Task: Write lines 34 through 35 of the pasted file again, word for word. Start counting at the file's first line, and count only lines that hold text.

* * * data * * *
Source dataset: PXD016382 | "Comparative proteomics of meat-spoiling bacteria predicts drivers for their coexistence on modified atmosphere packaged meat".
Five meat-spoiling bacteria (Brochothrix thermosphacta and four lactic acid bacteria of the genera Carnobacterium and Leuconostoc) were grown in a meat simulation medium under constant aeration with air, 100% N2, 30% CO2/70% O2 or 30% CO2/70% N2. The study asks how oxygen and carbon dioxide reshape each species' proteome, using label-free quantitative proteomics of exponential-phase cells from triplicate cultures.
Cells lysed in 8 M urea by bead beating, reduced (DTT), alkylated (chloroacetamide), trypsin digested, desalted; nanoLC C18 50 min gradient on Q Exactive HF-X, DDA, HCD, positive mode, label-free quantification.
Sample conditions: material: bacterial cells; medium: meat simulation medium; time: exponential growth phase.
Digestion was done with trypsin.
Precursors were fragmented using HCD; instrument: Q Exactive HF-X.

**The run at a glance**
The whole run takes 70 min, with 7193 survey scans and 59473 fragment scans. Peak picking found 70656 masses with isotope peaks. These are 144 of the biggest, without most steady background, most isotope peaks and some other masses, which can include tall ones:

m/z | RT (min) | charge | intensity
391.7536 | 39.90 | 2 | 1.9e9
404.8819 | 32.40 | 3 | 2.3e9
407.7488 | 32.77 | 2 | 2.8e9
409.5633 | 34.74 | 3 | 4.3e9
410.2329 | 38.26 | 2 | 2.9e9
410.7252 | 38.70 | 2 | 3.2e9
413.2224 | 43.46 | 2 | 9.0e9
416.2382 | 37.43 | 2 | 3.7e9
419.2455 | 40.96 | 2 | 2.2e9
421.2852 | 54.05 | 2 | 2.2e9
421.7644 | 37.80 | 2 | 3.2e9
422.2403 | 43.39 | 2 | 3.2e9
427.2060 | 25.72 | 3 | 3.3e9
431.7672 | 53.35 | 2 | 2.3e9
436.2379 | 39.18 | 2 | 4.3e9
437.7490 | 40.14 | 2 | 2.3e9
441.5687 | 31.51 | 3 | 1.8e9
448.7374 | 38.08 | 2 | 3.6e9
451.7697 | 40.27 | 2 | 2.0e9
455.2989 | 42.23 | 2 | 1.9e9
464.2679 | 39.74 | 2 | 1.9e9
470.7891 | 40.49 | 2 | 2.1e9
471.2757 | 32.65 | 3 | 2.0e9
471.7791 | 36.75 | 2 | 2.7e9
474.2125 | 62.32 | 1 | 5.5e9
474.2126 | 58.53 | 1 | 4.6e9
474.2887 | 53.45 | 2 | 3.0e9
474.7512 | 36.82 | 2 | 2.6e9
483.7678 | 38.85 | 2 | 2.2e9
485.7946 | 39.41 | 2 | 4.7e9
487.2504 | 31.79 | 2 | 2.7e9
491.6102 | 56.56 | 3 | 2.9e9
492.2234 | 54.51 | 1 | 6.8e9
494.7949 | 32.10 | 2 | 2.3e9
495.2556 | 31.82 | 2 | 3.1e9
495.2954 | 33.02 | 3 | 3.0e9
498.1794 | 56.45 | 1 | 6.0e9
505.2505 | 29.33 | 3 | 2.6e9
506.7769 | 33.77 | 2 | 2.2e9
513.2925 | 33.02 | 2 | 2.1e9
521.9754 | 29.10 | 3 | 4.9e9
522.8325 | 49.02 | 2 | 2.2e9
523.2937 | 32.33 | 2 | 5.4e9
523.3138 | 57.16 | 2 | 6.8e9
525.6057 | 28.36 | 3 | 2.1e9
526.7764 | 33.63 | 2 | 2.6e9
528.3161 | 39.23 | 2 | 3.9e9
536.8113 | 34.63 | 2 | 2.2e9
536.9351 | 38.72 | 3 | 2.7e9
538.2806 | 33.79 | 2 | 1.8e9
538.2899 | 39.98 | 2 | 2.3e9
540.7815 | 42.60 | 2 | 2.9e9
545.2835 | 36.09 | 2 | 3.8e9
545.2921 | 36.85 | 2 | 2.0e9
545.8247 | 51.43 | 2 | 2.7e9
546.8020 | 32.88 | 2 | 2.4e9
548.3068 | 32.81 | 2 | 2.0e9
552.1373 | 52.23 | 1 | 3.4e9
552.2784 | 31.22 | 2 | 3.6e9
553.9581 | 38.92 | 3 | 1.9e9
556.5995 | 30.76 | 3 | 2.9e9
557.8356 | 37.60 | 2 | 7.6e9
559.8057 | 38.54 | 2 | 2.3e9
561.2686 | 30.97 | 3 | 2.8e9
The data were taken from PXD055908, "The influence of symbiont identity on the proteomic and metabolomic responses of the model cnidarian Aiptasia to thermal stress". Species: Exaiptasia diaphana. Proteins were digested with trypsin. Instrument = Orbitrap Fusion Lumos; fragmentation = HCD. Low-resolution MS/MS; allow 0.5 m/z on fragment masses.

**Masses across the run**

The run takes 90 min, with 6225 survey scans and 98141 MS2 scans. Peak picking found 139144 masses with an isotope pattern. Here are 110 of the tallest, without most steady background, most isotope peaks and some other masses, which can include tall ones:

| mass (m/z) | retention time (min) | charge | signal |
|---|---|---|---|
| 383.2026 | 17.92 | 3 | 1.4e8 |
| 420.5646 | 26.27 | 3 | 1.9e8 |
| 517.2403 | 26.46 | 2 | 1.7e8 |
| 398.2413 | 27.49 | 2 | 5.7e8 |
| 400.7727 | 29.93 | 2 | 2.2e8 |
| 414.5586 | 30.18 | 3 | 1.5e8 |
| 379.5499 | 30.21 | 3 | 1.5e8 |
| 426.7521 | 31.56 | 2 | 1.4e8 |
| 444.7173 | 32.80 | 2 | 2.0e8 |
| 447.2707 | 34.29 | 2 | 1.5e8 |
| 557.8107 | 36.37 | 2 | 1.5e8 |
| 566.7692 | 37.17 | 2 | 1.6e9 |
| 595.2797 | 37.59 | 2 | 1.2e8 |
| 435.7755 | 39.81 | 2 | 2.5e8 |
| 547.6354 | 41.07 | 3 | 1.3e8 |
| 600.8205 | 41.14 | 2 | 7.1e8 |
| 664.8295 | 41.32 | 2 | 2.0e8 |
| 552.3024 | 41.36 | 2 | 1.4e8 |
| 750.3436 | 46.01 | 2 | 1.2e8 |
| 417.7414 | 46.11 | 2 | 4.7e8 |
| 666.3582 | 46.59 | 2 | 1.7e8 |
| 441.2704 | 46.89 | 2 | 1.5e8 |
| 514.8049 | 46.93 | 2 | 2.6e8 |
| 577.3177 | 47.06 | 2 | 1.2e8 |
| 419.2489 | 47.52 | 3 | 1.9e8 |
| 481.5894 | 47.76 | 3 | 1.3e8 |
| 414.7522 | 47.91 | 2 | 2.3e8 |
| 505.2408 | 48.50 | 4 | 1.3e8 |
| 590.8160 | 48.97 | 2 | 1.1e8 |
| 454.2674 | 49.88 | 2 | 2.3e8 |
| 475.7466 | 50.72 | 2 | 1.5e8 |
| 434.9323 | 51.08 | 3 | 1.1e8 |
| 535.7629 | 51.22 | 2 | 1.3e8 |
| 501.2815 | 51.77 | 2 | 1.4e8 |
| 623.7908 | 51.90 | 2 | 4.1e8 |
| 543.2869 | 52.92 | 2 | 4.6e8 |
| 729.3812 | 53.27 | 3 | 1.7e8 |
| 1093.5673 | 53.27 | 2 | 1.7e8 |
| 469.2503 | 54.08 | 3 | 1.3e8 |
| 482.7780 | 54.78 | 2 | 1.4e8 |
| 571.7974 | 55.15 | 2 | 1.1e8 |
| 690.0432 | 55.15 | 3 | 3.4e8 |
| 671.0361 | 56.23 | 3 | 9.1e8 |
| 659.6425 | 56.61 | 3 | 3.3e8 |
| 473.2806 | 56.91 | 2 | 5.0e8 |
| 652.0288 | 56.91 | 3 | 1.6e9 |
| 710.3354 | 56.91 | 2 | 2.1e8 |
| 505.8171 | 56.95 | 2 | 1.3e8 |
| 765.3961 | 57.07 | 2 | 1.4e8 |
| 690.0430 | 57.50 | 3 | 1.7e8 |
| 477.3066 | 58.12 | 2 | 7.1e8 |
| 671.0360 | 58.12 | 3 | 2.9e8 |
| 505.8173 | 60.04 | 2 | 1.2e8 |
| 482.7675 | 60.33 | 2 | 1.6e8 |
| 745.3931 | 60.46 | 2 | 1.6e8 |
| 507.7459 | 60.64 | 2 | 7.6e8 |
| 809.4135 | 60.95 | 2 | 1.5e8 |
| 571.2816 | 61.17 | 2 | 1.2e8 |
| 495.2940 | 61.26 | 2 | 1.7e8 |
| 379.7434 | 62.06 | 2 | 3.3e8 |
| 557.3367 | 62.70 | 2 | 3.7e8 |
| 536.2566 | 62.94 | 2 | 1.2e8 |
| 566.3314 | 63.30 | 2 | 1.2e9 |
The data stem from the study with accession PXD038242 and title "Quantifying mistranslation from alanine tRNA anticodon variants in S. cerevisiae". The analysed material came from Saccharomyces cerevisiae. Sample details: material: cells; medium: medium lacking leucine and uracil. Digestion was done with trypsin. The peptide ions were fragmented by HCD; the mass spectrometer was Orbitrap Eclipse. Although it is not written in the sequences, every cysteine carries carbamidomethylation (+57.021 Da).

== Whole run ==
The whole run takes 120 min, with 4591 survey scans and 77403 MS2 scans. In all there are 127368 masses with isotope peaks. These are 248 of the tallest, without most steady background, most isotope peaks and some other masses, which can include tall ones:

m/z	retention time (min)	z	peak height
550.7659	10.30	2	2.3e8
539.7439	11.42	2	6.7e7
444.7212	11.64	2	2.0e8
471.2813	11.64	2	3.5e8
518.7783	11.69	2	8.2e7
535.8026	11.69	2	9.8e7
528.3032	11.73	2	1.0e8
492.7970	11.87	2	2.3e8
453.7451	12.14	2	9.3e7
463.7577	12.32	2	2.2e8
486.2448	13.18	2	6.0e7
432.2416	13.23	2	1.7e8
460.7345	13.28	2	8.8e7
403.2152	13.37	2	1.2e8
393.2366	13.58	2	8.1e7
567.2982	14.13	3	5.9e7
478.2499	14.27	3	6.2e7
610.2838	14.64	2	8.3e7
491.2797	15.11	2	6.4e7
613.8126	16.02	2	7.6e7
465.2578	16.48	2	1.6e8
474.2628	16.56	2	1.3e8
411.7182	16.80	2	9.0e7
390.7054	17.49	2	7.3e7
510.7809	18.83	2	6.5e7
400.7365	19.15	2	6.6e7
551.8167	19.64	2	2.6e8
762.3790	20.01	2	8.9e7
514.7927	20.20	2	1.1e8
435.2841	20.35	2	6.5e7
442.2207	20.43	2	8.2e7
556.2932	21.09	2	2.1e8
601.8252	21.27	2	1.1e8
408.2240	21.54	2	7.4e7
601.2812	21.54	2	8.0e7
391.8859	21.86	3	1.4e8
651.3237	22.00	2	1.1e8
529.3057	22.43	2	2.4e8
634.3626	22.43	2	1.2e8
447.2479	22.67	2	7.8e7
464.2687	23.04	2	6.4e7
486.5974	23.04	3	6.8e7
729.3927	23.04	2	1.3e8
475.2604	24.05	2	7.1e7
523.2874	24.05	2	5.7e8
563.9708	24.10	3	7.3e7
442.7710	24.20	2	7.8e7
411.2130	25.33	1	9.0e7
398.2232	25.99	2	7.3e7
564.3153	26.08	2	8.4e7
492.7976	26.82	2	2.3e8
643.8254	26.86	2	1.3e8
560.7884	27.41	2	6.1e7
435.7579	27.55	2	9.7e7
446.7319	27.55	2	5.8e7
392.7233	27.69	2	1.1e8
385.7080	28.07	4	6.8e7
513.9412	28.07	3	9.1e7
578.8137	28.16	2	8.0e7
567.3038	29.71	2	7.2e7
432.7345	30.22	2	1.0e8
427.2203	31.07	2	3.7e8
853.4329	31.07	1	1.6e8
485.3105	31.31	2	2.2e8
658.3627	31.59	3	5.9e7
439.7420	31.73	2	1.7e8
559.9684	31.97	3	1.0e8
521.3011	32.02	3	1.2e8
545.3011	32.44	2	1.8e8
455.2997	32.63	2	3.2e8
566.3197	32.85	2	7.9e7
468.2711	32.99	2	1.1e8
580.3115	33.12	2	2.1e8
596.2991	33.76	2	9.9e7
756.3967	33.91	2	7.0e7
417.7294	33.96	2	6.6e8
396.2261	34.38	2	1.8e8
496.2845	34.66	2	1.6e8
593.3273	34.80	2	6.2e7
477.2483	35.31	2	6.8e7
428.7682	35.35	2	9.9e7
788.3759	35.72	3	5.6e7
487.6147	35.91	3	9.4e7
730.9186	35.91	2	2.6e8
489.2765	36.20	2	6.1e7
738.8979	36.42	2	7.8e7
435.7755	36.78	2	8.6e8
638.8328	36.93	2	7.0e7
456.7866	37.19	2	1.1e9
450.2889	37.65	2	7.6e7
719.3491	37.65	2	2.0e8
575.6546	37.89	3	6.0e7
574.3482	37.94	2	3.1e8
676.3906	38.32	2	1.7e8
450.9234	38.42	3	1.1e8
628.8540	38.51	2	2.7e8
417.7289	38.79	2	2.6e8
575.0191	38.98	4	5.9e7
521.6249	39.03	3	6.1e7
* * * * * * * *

474.2125 | 62.32 | 1 | 5.5e9
474.2126 | 58.53 | 1 | 4.6e9